Wildfires burning in Northern California are having a significant impact on air quality in the Los Angeles metro area. 

According to the South Coast AQMD, smoke from the fires is currently being blown towards the South Coast air basin, causing elevated fine particulate matter (PM2.5) levels throughout the region. 

The impacts of the smoke are expected to last through the end of the day Sunday, officials said. 

PM2.5 levels may approach or exceed “Unhealthy for Sensitive Groups” levels at times, and the highest particulate levels are forecast for Sunday morning and into the afternoon. 

South Coast AQMD issues smoke advisory for Los Angeles area due to Northern California wildfires
The air quality index as of 7:35 a.m. on Sept. 24, 2023. (KTLA)

Areas further away from the coast are expected to see the worst air quality in the region this weekend.

“Even if you don’t smell smoke, there may be smoke in your area,” the South Coast AQMD said in a statement.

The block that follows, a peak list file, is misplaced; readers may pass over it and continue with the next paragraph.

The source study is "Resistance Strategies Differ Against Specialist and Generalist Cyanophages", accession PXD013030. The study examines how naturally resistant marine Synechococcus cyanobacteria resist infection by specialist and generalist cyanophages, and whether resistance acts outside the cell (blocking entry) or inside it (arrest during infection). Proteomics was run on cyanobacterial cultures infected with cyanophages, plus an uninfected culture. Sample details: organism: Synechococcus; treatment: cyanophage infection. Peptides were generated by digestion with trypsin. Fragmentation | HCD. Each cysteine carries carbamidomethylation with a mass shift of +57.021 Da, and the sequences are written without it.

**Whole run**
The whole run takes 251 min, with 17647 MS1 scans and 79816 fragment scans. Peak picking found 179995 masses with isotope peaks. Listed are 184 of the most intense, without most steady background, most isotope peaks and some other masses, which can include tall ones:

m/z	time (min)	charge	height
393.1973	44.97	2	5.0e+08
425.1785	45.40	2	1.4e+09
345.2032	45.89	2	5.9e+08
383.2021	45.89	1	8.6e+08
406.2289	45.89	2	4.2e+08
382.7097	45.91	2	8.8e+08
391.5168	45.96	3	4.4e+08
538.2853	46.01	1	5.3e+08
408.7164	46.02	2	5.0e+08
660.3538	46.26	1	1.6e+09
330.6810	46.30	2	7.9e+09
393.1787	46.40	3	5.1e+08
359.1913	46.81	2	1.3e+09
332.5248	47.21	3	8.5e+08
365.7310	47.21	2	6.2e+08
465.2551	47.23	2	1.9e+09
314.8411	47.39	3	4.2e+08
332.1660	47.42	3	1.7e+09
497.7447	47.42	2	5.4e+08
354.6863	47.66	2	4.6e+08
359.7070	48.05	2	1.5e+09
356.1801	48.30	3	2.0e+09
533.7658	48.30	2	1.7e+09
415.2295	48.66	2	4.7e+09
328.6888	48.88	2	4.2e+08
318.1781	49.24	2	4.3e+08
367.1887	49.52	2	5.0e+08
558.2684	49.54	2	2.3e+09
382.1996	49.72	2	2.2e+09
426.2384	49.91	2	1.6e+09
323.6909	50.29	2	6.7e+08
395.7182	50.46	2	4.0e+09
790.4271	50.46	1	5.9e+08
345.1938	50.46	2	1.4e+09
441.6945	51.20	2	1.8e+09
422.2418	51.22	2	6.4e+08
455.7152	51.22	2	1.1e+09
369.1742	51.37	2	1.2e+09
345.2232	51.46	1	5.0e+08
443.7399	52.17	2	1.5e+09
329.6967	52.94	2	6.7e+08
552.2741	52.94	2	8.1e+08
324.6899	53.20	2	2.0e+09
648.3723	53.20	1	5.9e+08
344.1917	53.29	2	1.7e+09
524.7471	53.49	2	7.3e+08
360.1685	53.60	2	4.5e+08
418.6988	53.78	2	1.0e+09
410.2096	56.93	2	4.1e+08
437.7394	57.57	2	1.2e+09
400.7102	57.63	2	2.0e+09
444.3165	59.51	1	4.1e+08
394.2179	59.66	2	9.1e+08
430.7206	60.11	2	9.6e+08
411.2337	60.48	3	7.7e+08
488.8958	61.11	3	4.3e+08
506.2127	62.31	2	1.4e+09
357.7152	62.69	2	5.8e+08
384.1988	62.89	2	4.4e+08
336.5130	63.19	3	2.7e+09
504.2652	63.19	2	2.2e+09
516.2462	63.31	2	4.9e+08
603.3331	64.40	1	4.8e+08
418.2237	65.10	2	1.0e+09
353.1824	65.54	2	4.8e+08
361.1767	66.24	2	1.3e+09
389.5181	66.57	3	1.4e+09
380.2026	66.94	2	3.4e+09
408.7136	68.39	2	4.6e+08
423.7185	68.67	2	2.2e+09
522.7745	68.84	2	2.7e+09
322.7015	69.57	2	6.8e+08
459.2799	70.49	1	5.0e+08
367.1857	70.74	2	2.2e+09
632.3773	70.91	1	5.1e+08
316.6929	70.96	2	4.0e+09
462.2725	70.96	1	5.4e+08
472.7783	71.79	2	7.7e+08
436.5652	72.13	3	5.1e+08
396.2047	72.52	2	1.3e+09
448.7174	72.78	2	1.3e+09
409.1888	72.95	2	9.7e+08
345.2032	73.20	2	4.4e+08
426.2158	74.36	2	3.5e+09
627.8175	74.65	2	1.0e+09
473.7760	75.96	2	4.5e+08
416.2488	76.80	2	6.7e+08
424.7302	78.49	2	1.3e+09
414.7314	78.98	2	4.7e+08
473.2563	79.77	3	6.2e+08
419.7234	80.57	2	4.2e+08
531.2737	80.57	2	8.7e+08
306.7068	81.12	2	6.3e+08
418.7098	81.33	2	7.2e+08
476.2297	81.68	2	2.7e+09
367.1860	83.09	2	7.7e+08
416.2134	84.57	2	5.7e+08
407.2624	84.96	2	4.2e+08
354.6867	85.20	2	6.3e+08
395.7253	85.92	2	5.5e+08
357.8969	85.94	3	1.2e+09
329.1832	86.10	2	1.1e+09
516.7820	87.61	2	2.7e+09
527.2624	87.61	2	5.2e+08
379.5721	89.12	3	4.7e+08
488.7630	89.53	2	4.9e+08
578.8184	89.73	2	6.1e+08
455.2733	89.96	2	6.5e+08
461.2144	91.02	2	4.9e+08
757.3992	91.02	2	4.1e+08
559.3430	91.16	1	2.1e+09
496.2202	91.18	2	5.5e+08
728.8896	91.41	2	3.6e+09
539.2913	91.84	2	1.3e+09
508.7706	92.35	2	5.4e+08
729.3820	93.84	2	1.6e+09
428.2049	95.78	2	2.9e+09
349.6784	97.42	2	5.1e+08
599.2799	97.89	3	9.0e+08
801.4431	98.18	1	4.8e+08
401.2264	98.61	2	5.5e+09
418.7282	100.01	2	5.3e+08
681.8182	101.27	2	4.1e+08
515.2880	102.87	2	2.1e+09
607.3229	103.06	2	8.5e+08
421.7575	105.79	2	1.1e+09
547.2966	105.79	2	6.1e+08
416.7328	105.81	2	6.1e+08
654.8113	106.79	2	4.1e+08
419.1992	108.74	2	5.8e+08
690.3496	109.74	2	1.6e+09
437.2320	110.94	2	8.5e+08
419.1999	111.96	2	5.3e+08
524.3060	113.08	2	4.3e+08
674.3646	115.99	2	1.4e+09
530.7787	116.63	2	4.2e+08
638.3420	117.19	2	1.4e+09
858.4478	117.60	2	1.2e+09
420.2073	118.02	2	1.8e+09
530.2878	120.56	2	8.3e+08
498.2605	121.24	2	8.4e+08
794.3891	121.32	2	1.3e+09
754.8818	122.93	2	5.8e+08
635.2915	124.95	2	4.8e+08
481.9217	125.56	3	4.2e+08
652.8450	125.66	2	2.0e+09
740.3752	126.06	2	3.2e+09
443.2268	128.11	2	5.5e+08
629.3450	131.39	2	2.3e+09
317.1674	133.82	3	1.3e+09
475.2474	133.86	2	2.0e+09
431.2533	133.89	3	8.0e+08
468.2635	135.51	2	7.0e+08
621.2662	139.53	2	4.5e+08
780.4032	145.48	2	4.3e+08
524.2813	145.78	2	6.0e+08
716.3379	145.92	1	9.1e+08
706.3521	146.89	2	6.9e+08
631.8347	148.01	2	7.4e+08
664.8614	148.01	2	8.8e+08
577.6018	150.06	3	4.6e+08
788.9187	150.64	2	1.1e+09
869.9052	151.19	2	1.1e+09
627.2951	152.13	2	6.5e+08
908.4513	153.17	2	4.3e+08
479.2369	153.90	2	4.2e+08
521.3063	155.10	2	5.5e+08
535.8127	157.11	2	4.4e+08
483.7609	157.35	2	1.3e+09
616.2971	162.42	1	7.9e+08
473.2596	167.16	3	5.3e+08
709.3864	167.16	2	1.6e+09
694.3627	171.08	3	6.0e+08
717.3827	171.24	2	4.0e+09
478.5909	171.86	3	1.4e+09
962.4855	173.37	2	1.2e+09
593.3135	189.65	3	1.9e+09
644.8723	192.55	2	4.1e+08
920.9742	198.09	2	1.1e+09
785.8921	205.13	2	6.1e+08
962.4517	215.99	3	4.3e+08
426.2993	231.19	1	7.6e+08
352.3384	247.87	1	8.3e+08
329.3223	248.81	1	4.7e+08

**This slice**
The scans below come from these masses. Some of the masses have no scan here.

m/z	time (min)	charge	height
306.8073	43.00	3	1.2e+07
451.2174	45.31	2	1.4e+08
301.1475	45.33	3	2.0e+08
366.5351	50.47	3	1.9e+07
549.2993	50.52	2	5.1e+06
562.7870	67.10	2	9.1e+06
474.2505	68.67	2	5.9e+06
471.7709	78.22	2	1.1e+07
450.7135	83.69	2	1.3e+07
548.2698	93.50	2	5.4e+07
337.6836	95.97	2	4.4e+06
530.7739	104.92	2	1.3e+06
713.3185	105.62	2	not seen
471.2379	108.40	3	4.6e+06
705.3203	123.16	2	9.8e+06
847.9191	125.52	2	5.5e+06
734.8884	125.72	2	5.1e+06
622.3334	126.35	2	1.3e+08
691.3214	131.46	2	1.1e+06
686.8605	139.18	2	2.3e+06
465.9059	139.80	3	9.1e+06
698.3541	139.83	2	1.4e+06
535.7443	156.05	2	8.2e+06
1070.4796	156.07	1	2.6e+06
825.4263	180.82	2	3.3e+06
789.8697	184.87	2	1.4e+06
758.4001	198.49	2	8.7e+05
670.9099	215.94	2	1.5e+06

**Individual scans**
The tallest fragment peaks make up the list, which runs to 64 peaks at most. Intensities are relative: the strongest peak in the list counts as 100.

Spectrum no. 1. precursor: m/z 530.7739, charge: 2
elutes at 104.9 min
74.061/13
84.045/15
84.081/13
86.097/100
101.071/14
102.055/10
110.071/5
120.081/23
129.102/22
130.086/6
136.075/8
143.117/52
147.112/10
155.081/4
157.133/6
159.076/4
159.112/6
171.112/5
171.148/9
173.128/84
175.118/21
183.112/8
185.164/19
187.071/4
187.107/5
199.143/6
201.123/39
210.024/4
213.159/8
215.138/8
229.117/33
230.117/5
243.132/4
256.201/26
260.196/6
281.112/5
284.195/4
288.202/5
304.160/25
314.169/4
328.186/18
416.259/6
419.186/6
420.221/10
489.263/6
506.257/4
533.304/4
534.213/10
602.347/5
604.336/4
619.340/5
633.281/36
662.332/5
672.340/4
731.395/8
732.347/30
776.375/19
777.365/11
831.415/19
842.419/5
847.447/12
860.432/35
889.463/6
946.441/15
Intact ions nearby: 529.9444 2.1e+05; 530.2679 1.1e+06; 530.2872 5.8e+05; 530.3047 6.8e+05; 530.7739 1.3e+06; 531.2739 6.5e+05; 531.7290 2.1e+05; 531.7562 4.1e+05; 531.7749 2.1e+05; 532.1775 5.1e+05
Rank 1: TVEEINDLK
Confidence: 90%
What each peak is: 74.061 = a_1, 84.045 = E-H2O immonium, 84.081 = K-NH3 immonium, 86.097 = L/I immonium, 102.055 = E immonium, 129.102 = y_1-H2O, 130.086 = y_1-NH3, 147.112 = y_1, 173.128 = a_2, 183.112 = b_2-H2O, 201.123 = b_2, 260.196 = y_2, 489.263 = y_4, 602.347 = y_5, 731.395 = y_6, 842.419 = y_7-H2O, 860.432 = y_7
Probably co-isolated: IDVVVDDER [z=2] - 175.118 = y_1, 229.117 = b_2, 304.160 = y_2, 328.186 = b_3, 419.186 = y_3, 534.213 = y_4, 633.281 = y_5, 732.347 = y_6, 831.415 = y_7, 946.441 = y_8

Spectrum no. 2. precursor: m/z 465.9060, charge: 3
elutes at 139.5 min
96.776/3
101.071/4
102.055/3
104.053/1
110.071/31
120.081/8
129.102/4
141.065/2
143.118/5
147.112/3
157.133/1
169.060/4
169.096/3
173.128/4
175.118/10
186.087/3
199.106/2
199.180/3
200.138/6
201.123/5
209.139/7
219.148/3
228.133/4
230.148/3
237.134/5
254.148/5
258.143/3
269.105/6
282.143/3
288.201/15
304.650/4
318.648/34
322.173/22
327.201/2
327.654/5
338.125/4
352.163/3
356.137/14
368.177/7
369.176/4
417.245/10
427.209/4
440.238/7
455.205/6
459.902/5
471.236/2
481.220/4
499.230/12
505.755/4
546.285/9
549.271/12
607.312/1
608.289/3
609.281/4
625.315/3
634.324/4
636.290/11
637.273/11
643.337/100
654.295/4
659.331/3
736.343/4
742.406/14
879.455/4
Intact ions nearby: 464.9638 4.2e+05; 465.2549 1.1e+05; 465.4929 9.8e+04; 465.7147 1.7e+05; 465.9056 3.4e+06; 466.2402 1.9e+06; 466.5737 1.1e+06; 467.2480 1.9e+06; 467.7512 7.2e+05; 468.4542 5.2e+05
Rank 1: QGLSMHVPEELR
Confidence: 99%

Actions SoCal residents can take during periods of poor air quality include: 

  • Limiting outdoor exposure: remain indoors with windows and doors closed if possible 
  • Avoiding vigorous physical activity 
  • Running air conditioning or an air purifier (South Coast AQMD recommends avoiding the use of swamp coolers or whole house fans that bring in outside air if possible) 
  • Minimizing sources of indoor air pollution, such as burning wood in a fireplace, candles, incense, pan-frying and grilling. 

For more information, visit the EPA Guide for Particle Pollution

Click here to view the current Air Quality Index map for Southern California.